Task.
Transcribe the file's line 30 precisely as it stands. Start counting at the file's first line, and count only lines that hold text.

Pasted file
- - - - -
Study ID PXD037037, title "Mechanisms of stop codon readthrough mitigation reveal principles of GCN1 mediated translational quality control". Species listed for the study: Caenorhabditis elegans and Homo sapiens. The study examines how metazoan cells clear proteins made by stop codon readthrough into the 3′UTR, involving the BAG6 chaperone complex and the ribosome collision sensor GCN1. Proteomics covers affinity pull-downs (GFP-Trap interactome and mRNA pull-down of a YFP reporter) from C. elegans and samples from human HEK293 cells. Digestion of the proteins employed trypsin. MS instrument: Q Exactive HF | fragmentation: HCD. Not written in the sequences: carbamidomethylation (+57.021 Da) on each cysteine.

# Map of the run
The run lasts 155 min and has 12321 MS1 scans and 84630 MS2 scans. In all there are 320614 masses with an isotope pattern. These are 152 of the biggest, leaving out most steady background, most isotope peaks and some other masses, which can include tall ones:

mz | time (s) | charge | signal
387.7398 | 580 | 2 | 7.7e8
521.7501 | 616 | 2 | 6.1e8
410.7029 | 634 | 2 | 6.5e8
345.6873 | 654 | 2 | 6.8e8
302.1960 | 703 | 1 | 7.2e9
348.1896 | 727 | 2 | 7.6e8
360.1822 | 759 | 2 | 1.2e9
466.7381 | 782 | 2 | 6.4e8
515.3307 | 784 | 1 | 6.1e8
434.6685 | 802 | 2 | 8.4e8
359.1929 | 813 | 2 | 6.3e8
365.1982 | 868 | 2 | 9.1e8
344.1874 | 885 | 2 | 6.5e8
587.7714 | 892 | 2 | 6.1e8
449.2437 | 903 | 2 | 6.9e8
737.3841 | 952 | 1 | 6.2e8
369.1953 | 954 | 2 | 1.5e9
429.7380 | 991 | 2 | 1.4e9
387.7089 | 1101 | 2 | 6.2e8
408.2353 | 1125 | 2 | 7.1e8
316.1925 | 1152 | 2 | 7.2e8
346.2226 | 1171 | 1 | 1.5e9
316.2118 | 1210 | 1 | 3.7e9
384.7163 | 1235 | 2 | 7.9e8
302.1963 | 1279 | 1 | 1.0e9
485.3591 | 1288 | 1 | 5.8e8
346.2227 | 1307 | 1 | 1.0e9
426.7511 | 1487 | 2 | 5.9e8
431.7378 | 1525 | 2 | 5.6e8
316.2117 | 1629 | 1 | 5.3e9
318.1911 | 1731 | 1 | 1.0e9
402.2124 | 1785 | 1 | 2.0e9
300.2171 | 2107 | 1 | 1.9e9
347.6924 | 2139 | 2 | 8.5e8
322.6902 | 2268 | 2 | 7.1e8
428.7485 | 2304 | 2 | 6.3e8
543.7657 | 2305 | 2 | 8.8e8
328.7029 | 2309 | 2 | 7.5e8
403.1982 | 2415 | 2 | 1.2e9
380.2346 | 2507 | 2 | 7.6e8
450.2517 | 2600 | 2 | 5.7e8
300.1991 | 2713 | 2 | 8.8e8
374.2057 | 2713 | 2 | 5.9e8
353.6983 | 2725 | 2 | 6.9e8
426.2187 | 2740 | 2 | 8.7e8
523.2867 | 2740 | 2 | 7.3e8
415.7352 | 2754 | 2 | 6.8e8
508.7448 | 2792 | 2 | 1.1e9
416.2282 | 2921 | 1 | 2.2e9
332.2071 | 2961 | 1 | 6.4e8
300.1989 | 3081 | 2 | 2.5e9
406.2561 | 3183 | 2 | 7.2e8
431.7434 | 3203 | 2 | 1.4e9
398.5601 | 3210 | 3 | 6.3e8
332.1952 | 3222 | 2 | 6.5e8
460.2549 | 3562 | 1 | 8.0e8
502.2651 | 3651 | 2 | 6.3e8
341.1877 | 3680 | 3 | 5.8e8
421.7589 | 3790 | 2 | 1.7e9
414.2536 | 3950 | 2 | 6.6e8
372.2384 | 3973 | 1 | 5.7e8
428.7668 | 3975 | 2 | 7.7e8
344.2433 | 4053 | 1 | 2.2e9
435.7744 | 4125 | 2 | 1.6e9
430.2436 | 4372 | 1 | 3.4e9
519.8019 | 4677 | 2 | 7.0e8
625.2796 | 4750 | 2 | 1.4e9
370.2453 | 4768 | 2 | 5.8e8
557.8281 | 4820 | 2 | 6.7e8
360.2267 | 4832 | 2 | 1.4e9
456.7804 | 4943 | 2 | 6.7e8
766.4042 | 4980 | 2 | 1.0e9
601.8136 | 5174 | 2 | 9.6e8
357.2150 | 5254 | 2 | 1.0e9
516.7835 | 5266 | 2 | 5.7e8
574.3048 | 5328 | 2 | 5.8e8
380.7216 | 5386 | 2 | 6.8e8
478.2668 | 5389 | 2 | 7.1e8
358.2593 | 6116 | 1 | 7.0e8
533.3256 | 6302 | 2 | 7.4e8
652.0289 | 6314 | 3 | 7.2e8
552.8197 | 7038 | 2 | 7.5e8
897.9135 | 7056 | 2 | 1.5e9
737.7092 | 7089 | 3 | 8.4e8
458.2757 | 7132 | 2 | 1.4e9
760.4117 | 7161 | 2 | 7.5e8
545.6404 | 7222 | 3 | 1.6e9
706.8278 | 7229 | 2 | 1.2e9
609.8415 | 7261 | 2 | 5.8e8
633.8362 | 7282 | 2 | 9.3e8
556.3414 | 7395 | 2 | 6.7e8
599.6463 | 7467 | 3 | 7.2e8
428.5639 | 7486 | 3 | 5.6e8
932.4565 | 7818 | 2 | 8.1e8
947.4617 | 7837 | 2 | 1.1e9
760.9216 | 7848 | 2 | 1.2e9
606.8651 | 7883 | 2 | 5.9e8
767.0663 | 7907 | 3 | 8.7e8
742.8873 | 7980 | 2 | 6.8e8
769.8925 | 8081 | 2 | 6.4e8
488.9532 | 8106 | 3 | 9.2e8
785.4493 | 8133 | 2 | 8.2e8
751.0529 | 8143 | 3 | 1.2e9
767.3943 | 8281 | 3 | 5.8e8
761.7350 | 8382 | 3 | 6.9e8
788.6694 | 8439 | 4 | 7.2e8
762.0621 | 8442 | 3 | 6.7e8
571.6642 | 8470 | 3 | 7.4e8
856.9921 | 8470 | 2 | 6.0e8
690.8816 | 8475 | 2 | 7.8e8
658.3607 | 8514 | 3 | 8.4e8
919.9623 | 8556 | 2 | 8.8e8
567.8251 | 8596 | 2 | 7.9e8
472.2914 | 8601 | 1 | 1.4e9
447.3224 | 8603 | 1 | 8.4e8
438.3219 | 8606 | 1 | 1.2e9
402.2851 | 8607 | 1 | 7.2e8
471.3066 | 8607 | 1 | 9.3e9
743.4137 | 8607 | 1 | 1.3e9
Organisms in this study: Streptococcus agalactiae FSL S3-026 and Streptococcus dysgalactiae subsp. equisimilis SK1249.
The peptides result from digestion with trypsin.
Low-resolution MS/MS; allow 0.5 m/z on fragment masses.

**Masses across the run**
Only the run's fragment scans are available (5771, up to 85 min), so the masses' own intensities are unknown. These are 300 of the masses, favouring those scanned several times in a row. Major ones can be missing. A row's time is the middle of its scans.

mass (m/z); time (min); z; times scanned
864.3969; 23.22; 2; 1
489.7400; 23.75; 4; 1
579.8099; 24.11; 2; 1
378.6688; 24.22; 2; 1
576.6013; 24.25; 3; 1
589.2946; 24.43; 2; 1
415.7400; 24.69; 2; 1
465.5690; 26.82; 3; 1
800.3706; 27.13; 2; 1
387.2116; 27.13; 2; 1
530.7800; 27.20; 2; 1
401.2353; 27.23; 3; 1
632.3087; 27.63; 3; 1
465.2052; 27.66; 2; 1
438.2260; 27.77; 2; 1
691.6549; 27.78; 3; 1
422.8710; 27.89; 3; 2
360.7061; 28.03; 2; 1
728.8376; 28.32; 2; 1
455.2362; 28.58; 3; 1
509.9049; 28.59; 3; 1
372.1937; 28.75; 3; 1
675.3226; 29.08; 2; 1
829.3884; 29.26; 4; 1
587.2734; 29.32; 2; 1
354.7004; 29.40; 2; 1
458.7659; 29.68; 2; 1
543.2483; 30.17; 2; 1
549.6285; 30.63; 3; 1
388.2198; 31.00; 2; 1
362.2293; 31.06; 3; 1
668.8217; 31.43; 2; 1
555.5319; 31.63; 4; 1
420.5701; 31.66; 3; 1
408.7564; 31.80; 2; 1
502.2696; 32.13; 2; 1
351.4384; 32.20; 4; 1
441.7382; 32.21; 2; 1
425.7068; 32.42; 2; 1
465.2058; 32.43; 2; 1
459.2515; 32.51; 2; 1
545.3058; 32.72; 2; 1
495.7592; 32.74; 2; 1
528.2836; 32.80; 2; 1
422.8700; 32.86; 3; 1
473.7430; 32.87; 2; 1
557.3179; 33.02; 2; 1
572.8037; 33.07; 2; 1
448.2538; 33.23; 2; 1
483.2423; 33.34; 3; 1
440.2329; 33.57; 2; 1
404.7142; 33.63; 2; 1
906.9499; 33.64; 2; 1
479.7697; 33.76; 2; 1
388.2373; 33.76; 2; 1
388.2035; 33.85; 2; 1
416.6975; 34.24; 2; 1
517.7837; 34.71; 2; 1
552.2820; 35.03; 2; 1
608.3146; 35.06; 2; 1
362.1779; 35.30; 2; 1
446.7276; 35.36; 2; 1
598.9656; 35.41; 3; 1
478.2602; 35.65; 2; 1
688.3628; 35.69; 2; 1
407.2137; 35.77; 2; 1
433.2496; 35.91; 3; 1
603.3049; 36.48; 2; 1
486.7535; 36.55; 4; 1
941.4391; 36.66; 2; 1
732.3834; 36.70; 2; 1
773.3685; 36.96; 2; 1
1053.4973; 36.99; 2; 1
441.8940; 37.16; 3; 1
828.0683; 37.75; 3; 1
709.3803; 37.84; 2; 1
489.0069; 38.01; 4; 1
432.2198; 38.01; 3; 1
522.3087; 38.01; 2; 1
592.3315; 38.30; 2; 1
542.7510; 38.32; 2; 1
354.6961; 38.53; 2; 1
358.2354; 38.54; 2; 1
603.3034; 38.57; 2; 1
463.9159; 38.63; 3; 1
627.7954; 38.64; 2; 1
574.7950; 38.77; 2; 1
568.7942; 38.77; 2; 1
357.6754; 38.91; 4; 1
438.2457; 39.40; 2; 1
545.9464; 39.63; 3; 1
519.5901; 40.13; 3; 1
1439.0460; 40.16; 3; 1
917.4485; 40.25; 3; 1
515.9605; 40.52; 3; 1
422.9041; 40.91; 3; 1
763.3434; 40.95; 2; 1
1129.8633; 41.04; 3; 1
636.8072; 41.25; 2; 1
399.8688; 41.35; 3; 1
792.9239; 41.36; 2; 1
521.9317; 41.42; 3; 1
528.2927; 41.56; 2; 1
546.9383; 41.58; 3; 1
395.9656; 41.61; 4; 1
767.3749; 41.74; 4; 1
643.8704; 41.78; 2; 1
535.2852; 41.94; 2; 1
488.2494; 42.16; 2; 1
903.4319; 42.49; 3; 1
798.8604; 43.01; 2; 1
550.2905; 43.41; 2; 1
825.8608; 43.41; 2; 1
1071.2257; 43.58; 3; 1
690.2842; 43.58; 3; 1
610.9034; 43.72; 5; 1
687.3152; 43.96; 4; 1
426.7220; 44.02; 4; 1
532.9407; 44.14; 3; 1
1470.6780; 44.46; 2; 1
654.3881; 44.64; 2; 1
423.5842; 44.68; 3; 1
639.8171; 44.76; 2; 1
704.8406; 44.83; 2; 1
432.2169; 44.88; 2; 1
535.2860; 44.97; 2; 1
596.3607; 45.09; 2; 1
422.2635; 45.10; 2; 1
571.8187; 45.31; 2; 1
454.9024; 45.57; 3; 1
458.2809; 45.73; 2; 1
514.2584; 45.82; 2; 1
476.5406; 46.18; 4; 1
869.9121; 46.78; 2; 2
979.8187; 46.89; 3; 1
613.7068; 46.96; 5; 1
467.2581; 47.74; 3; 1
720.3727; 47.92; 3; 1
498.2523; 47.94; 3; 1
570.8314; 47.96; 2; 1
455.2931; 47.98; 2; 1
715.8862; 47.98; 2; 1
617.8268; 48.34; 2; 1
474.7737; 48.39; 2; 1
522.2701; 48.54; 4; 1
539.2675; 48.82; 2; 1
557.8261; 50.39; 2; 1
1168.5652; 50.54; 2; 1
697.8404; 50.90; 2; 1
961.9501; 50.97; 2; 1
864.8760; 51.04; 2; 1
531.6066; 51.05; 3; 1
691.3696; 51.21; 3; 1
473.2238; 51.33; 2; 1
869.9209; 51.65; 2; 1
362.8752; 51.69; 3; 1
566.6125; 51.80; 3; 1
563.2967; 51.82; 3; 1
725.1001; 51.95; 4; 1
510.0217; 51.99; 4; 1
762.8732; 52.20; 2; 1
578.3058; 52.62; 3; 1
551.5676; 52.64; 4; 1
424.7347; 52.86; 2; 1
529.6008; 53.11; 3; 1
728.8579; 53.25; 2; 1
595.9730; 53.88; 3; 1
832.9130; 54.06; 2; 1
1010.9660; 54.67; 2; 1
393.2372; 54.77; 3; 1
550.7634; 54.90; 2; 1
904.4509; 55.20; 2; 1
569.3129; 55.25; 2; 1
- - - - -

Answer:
485.3591 | 1288 | 1 | 5.8e8